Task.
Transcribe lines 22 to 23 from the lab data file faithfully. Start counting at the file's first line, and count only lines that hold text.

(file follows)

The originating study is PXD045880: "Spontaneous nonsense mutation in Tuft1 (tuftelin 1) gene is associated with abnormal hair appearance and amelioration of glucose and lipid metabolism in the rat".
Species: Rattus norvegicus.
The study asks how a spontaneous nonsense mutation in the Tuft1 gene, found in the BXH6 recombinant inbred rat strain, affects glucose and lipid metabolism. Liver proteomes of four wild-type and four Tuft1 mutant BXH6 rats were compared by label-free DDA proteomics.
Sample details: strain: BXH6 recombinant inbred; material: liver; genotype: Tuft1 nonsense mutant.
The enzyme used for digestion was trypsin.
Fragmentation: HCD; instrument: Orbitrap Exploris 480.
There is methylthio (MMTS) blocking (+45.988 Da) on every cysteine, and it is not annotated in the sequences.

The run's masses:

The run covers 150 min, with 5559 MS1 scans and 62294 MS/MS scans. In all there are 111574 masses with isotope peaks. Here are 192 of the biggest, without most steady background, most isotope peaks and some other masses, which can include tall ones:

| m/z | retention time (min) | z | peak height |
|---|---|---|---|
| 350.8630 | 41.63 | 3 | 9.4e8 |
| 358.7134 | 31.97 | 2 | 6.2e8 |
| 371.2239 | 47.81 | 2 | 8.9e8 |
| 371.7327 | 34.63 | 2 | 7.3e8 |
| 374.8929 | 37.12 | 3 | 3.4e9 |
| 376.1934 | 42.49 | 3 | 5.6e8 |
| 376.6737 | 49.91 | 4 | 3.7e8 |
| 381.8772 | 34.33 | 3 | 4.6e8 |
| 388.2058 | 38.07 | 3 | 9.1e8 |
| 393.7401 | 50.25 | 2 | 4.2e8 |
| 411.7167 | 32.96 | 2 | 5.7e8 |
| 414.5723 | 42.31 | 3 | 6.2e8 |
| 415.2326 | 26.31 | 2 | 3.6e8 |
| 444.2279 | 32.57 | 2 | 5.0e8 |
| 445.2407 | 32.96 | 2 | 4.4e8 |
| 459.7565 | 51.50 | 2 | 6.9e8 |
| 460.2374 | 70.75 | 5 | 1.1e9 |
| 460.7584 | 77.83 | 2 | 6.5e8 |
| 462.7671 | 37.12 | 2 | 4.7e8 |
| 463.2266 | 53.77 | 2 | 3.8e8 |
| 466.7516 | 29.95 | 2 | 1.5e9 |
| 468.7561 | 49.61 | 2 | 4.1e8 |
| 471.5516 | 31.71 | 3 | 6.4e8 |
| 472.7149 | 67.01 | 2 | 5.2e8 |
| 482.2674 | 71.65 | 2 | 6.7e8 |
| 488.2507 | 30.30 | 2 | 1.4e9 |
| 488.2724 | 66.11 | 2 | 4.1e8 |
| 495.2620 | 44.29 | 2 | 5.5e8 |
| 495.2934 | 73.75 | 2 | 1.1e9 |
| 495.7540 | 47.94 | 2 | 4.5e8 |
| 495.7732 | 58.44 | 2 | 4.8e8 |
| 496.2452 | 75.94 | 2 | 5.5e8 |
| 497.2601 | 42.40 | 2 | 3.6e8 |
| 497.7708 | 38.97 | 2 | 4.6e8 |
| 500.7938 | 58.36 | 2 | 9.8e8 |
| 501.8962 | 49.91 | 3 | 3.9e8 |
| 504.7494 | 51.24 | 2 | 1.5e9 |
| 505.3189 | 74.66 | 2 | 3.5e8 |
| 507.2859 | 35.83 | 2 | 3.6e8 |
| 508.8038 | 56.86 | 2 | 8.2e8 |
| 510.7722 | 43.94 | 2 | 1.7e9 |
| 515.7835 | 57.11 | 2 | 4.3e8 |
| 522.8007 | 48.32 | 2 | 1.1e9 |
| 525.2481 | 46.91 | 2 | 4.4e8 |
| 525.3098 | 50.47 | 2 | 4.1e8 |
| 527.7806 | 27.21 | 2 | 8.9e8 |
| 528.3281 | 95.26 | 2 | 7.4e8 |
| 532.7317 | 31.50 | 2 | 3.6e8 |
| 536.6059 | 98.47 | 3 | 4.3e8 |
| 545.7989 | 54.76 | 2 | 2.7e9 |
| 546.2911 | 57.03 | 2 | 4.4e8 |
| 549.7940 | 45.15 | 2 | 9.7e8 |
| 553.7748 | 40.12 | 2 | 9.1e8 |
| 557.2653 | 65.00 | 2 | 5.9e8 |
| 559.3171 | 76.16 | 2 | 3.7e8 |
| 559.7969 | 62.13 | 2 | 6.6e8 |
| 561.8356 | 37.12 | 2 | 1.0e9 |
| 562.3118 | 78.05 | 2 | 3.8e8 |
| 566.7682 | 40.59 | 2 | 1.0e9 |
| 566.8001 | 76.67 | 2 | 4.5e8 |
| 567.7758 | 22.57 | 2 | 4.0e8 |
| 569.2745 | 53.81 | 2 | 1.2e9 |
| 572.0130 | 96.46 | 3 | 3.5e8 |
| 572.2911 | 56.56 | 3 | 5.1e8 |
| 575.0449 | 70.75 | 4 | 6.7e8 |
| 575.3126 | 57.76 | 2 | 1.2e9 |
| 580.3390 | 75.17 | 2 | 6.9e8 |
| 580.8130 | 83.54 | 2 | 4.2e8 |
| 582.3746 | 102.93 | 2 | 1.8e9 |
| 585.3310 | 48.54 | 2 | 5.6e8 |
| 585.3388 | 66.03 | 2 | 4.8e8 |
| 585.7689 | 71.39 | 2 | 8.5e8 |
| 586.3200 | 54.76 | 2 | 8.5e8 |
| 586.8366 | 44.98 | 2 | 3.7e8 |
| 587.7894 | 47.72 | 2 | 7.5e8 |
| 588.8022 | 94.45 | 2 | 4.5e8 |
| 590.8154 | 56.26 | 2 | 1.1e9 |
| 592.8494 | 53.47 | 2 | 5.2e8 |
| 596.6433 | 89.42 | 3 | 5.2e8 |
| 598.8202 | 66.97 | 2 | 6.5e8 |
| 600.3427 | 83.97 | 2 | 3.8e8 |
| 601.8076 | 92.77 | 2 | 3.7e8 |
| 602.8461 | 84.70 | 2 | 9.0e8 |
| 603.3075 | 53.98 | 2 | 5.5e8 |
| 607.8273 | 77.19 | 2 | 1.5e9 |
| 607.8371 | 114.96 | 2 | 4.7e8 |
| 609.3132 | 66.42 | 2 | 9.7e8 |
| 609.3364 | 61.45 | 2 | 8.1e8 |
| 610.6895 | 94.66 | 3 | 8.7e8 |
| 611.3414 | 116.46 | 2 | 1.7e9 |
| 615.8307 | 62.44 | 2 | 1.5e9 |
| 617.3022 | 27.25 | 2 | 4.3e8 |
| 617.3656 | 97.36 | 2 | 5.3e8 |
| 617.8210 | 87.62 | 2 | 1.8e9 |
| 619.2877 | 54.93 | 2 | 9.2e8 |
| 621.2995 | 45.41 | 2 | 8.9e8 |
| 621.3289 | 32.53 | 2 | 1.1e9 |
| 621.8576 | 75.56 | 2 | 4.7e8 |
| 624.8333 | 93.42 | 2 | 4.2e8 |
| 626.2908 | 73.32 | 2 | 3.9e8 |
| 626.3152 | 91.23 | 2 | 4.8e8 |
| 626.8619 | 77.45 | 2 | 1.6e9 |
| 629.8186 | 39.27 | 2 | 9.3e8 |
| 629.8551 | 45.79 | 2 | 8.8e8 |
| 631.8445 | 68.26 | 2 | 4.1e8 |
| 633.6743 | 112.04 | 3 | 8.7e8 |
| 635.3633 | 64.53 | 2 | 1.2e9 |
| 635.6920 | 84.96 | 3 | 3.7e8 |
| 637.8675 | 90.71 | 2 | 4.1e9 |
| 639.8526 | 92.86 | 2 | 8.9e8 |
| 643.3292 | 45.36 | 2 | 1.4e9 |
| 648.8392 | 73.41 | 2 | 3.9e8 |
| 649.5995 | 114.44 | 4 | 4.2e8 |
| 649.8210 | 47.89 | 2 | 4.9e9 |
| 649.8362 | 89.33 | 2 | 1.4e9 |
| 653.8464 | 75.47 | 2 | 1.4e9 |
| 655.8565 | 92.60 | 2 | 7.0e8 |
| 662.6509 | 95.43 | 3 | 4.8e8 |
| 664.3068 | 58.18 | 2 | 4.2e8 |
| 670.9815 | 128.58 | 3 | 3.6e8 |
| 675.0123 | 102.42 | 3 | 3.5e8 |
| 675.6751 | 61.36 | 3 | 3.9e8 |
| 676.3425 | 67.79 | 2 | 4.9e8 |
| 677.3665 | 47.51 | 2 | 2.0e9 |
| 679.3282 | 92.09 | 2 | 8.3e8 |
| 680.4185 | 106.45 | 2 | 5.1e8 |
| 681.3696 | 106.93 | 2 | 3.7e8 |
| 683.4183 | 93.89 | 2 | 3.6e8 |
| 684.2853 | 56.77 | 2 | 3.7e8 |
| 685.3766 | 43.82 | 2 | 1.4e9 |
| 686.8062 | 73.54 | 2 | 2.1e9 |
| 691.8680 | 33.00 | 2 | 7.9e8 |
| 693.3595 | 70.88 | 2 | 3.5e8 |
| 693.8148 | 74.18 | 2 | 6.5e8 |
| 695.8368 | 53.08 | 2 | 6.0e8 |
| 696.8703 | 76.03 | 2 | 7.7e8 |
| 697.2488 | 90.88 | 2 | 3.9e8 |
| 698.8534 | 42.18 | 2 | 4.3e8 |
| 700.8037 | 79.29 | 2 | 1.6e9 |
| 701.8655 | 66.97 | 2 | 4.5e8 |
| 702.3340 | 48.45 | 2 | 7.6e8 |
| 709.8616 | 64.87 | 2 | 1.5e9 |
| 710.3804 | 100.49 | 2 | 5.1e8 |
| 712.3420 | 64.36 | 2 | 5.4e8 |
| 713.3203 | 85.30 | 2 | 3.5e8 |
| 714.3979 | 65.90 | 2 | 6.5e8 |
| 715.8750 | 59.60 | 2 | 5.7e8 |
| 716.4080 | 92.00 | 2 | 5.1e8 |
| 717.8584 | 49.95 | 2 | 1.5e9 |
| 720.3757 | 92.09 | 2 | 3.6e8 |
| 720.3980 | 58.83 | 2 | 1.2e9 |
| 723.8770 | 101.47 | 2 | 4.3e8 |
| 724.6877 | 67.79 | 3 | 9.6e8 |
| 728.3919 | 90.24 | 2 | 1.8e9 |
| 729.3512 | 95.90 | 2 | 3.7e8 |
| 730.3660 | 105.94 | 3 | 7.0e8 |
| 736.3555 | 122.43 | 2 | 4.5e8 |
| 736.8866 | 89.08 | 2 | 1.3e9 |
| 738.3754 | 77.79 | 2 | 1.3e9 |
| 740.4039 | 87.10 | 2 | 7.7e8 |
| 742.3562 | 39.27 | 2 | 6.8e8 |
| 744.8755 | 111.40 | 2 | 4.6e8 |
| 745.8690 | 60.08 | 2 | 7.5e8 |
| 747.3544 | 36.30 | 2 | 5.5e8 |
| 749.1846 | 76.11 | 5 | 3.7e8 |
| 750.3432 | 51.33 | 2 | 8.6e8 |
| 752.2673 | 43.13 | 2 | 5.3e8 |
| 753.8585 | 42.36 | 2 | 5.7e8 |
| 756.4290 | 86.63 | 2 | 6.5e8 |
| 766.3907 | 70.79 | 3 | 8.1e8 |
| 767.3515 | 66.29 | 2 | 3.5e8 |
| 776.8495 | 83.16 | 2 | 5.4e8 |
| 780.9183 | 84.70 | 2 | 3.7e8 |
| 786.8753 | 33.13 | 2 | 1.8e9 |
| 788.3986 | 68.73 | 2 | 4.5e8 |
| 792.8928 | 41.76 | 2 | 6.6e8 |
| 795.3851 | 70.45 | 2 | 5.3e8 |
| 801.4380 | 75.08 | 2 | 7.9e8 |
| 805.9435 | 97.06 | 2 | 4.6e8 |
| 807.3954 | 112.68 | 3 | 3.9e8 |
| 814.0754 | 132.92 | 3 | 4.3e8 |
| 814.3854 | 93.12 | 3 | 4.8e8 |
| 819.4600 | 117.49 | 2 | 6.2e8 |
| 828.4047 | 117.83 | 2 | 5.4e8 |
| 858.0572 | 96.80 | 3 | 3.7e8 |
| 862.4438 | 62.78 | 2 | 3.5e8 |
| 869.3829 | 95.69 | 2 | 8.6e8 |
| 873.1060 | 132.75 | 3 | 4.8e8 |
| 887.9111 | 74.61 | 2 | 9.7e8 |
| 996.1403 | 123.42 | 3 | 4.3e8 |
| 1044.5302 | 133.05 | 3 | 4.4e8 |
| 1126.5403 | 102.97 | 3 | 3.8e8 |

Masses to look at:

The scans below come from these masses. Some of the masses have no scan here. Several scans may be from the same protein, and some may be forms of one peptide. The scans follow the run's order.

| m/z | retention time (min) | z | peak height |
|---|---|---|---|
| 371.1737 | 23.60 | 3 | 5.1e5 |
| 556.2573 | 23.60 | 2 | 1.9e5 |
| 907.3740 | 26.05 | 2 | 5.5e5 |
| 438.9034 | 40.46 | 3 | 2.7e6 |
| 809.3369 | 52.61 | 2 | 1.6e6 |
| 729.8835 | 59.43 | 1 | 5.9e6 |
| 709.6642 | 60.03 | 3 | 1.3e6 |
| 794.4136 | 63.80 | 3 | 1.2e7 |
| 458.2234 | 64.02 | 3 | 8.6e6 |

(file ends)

| 411.7167 | 32.96 | 2 | 5.7e8 |
| 414.5723 | 42.31 | 3 | 6.2e8 |